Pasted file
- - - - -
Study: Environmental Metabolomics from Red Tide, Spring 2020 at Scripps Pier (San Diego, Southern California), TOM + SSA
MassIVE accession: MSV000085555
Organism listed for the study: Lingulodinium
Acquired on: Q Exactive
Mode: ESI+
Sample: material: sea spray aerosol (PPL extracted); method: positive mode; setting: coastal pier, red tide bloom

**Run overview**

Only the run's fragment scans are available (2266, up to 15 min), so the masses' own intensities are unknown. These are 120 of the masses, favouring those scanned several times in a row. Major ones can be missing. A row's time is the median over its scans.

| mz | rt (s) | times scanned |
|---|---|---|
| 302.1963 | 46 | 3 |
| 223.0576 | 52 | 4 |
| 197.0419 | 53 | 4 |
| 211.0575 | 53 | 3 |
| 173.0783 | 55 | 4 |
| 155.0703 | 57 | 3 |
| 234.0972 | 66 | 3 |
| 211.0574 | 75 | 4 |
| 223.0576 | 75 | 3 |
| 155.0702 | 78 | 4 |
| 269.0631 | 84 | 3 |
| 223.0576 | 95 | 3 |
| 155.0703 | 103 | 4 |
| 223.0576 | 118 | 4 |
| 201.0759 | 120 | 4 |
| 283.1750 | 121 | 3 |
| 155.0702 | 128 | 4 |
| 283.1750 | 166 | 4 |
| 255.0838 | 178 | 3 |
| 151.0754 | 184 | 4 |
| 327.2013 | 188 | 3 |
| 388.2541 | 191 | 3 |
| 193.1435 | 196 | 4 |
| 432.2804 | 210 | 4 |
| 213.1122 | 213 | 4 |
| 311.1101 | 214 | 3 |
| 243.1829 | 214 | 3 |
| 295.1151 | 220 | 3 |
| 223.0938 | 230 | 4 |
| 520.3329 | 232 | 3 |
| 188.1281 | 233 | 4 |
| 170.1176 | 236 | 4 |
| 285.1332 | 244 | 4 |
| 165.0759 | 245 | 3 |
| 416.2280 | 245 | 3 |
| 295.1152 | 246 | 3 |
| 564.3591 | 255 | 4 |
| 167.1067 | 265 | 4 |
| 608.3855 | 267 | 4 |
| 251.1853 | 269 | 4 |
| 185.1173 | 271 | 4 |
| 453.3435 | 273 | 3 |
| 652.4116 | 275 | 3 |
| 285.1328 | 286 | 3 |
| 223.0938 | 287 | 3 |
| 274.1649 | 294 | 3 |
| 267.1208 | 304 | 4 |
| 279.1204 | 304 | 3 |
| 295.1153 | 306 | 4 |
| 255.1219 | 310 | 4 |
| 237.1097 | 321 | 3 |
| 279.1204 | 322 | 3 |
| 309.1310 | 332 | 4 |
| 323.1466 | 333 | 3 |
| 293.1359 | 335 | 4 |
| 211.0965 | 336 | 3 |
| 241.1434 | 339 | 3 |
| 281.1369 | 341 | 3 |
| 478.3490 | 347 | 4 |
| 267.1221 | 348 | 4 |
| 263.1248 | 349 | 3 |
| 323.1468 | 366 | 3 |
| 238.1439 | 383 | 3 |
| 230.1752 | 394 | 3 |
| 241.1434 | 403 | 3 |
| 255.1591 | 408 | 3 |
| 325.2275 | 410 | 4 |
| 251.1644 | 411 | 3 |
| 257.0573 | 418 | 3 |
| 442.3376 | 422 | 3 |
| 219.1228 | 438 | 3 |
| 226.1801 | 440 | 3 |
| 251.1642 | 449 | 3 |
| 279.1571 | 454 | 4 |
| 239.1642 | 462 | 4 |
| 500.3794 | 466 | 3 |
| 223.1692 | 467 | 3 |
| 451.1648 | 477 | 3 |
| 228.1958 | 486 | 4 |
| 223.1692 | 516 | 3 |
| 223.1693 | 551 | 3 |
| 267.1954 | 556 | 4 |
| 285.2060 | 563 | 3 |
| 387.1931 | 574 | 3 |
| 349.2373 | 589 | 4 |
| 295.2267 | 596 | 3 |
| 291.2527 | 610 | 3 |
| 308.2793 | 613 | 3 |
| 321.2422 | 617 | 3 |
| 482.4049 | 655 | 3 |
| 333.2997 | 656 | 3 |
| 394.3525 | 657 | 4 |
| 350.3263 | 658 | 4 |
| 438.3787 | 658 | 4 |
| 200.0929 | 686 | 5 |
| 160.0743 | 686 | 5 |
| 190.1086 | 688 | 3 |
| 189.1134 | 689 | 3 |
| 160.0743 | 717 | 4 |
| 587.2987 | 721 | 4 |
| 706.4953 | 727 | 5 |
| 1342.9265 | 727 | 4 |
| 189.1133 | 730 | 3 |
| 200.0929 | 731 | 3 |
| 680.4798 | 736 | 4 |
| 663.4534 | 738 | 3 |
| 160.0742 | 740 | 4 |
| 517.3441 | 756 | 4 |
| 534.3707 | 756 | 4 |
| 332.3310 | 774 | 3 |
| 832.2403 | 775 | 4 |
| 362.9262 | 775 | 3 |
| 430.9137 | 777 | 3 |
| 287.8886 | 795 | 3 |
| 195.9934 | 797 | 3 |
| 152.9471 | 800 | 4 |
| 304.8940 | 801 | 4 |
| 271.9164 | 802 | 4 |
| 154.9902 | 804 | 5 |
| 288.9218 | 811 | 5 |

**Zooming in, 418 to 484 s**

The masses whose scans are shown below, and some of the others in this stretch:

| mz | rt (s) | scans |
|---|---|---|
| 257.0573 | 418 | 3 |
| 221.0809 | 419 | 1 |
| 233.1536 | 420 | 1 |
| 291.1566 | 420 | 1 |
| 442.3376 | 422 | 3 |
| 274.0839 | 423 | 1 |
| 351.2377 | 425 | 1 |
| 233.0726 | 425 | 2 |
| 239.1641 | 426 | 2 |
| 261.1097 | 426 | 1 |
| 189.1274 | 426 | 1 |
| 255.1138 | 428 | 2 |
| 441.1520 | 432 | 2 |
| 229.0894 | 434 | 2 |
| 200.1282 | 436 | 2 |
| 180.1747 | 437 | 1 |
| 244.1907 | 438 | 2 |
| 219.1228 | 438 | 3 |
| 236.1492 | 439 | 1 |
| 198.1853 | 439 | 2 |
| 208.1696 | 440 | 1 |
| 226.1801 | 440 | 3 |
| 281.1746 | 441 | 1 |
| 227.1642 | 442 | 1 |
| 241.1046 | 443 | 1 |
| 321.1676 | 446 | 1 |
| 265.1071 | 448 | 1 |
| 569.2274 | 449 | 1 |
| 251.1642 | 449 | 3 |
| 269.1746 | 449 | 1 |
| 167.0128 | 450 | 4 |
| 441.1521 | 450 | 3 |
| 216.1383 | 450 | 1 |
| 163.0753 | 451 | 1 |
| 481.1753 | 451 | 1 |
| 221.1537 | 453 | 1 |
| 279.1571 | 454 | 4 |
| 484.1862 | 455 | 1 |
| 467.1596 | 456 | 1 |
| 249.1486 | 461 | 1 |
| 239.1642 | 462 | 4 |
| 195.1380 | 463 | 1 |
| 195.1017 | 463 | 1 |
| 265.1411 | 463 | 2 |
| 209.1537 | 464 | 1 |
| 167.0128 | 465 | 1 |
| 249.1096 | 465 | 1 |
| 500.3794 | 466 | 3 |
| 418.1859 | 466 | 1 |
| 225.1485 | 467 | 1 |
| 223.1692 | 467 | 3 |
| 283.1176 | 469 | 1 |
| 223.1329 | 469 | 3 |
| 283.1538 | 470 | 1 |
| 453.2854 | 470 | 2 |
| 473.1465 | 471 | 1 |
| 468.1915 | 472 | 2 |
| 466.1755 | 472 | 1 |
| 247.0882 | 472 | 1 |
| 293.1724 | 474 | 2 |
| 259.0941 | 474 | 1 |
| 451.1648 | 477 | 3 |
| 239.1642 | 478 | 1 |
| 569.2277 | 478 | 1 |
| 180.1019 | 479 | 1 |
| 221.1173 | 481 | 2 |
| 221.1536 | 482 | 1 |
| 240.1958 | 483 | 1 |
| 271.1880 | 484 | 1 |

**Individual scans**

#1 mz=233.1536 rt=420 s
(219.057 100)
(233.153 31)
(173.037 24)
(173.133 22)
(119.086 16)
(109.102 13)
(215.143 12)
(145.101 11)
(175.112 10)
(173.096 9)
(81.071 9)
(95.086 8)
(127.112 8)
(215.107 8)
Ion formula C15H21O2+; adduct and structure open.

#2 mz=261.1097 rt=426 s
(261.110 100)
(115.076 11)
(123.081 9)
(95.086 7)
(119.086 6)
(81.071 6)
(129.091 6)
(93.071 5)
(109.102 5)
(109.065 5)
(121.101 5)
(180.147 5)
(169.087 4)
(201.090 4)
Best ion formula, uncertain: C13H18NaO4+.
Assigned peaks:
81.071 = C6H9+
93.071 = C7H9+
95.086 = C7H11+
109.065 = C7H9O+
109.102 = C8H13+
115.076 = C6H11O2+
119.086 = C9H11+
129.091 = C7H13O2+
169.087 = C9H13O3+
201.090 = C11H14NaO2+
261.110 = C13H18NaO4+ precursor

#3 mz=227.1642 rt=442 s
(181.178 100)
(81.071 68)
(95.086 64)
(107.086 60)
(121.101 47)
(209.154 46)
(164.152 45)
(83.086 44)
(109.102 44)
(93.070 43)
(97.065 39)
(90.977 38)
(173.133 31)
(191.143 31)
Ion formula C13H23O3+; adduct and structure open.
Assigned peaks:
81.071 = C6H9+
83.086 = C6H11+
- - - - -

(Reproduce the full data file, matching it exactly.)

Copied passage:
Study: Environmental Metabolomics from Red Tide, Spring 2020 at Scripps Pier (San Diego, Southern California), TOM + SSA
MassIVE accession: MSV000085555
Organism listed for the study: Lingulodinium
Acquired on: Q Exactive
Mode: ESI+
Sample: material: sea spray aerosol (PPL extracted); method: positive mode; setting: coastal pier, red tide bloom

**Run overview**

Only the run's fragment scans are available (2266, up to 15 min), so the masses' own intensities are unknown. These are 120 of the masses, favouring those scanned several times in a row. Major ones can be missing. A row's time is the median over its scans.

| mz | rt (s) | times scanned |
|---|---|---|
| 302.1963 | 46 | 3 |
| 223.0576 | 52 | 4 |
| 197.0419 | 53 | 4 |
| 211.0575 | 53 | 3 |
| 173.0783 | 55 | 4 |
| 155.0703 | 57 | 3 |
| 234.0972 | 66 | 3 |
| 211.0574 | 75 | 4 |
| 223.0576 | 75 | 3 |
| 155.0702 | 78 | 4 |
| 269.0631 | 84 | 3 |
| 223.0576 | 95 | 3 |
| 155.0703 | 103 | 4 |
| 223.0576 | 118 | 4 |
| 201.0759 | 120 | 4 |
| 283.1750 | 121 | 3 |
| 155.0702 | 128 | 4 |
| 283.1750 | 166 | 4 |
| 255.0838 | 178 | 3 |
| 151.0754 | 184 | 4 |
| 327.2013 | 188 | 3 |
| 388.2541 | 191 | 3 |
| 193.1435 | 196 | 4 |
| 432.2804 | 210 | 4 |
| 213.1122 | 213 | 4 |
| 311.1101 | 214 | 3 |
| 243.1829 | 214 | 3 |
| 295.1151 | 220 | 3 |
| 223.0938 | 230 | 4 |
| 520.3329 | 232 | 3 |
| 188.1281 | 233 | 4 |
| 170.1176 | 236 | 4 |
| 285.1332 | 244 | 4 |
| 165.0759 | 245 | 3 |
| 416.2280 | 245 | 3 |
| 295.1152 | 246 | 3 |
| 564.3591 | 255 | 4 |
| 167.1067 | 265 | 4 |
| 608.3855 | 267 | 4 |
| 251.1853 | 269 | 4 |
| 185.1173 | 271 | 4 |
| 453.3435 | 273 | 3 |
| 652.4116 | 275 | 3 |
| 285.1328 | 286 | 3 |
| 223.0938 | 287 | 3 |
| 274.1649 | 294 | 3 |
| 267.1208 | 304 | 4 |
| 279.1204 | 304 | 3 |
| 295.1153 | 306 | 4 |
| 255.1219 | 310 | 4 |
| 237.1097 | 321 | 3 |
| 279.1204 | 322 | 3 |
| 309.1310 | 332 | 4 |
| 323.1466 | 333 | 3 |
| 293.1359 | 335 | 4 |
| 211.0965 | 336 | 3 |
| 241.1434 | 339 | 3 |
| 281.1369 | 341 | 3 |
| 478.3490 | 347 | 4 |
| 267.1221 | 348 | 4 |
| 263.1248 | 349 | 3 |
| 323.1468 | 366 | 3 |
| 238.1439 | 383 | 3 |
| 230.1752 | 394 | 3 |
| 241.1434 | 403 | 3 |
| 255.1591 | 408 | 3 |
| 325.2275 | 410 | 4 |
| 251.1644 | 411 | 3 |
| 257.0573 | 418 | 3 |
| 442.3376 | 422 | 3 |
| 219.1228 | 438 | 3 |
| 226.1801 | 440 | 3 |
| 251.1642 | 449 | 3 |
| 279.1571 | 454 | 4 |
| 239.1642 | 462 | 4 |
| 500.3794 | 466 | 3 |
| 223.1692 | 467 | 3 |
| 451.1648 | 477 | 3 |
| 228.1958 | 486 | 4 |
| 223.1692 | 516 | 3 |
| 223.1693 | 551 | 3 |
| 267.1954 | 556 | 4 |
| 285.2060 | 563 | 3 |
| 387.1931 | 574 | 3 |
| 349.2373 | 589 | 4 |
| 295.2267 | 596 | 3 |
| 291.2527 | 610 | 3 |
| 308.2793 | 613 | 3 |
| 321.2422 | 617 | 3 |
| 482.4049 | 655 | 3 |
| 333.2997 | 656 | 3 |
| 394.3525 | 657 | 4 |
| 350.3263 | 658 | 4 |
| 438.3787 | 658 | 4 |
| 200.0929 | 686 | 5 |
| 160.0743 | 686 | 5 |
| 190.1086 | 688 | 3 |
| 189.1134 | 689 | 3 |
| 160.0743 | 717 | 4 |
| 587.2987 | 721 | 4 |
| 706.4953 | 727 | 5 |
| 1342.9265 | 727 | 4 |
| 189.1133 | 730 | 3 |
| 200.0929 | 731 | 3 |
| 680.4798 | 736 | 4 |
| 663.4534 | 738 | 3 |
| 160.0742 | 740 | 4 |
| 517.3441 | 756 | 4 |
| 534.3707 | 756 | 4 |
| 332.3310 | 774 | 3 |
| 832.2403 | 775 | 4 |
| 362.9262 | 775 | 3 |
| 430.9137 | 777 | 3 |
| 287.8886 | 795 | 3 |
| 195.9934 | 797 | 3 |
| 152.9471 | 800 | 4 |
| 304.8940 | 801 | 4 |
| 271.9164 | 802 | 4 |
| 154.9902 | 804 | 5 |
| 288.9218 | 811 | 5 |

**Zooming in, 418 to 484 s**

The masses whose scans are shown below, and some of the others in this stretch:

| mz | rt (s) | scans |
|---|---|---|
| 257.0573 | 418 | 3 |
| 221.0809 | 419 | 1 |
| 233.1536 | 420 | 1 |
| 291.1566 | 420 | 1 |
| 442.3376 | 422 | 3 |
| 274.0839 | 423 | 1 |
| 351.2377 | 425 | 1 |
| 233.0726 | 425 | 2 |
| 239.1641 | 426 | 2 |
| 261.1097 | 426 | 1 |
| 189.1274 | 426 | 1 |
| 255.1138 | 428 | 2 |
| 441.1520 | 432 | 2 |
| 229.0894 | 434 | 2 |
| 200.1282 | 436 | 2 |
| 180.1747 | 437 | 1 |
| 244.1907 | 438 | 2 |
| 219.1228 | 438 | 3 |
| 236.1492 | 439 | 1 |
| 198.1853 | 439 | 2 |
| 208.1696 | 440 | 1 |
| 226.1801 | 440 | 3 |
| 281.1746 | 441 | 1 |
| 227.1642 | 442 | 1 |
| 241.1046 | 443 | 1 |
| 321.1676 | 446 | 1 |
| 265.1071 | 448 | 1 |
| 569.2274 | 449 | 1 |
| 251.1642 | 449 | 3 |
| 269.1746 | 449 | 1 |
| 167.0128 | 450 | 4 |
| 441.1521 | 450 | 3 |
| 216.1383 | 450 | 1 |
| 163.0753 | 451 | 1 |
| 481.1753 | 451 | 1 |
| 221.1537 | 453 | 1 |
| 279.1571 | 454 | 4 |
| 484.1862 | 455 | 1 |
| 467.1596 | 456 | 1 |
| 249.1486 | 461 | 1 |
| 239.1642 | 462 | 4 |
| 195.1380 | 463 | 1 |
| 195.1017 | 463 | 1 |
| 265.1411 | 463 | 2 |
| 209.1537 | 464 | 1 |
| 167.0128 | 465 | 1 |
| 249.1096 | 465 | 1 |
| 500.3794 | 466 | 3 |
| 418.1859 | 466 | 1 |
| 225.1485 | 467 | 1 |
| 223.1692 | 467 | 3 |
| 283.1176 | 469 | 1 |
| 223.1329 | 469 | 3 |
| 283.1538 | 470 | 1 |
| 453.2854 | 470 | 2 |
| 473.1465 | 471 | 1 |
| 468.1915 | 472 | 2 |
| 466.1755 | 472 | 1 |
| 247.0882 | 472 | 1 |
| 293.1724 | 474 | 2 |
| 259.0941 | 474 | 1 |
| 451.1648 | 477 | 3 |
| 239.1642 | 478 | 1 |
| 569.2277 | 478 | 1 |
| 180.1019 | 479 | 1 |
| 221.1173 | 481 | 2 |
| 221.1536 | 482 | 1 |
| 240.1958 | 483 | 1 |
| 271.1880 | 484 | 1 |

**Individual scans**

#1 mz=233.1536 rt=420 s
(219.057 100)
(233.153 31)
(173.037 24)
(173.133 22)
(119.086 16)
(109.102 13)
(215.143 12)
(145.101 11)
(175.112 10)
(173.096 9)
(81.071 9)
(95.086 8)
(127.112 8)
(215.107 8)
Ion formula C15H21O2+; adduct and structure open.

#2 mz=261.1097 rt=426 s
(261.110 100)
(115.076 11)
(123.081 9)
(95.086 7)
(119.086 6)
(81.071 6)
(129.091 6)
(93.071 5)
(109.102 5)
(109.065 5)
(121.101 5)
(180.147 5)
(169.087 4)
(201.090 4)
Best ion formula, uncertain: C13H18NaO4+.
Assigned peaks:
81.071 = C6H9+
93.071 = C7H9+
95.086 = C7H11+
109.065 = C7H9O+
109.102 = C8H13+
115.076 = C6H11O2+
119.086 = C9H11+
129.091 = C7H13O2+
169.087 = C9H13O3+
201.090 = C11H14NaO2+
261.110 = C13H18NaO4+ precursor

#3 mz=227.1642 rt=442 s
(181.178 100)
(81.071 68)
(95.086 64)
(107.086 60)
(121.101 47)
(209.154 46)
(164.152 45)
(83.086 44)
(109.102 44)
(93.070 43)
(97.065 39)
(90.977 38)
(173.133 31)
(191.143 31)
Ion formula C13H23O3+; adduct and structure open.
Assigned peaks:
81.071 = C6H9+
83.086 = C6H11+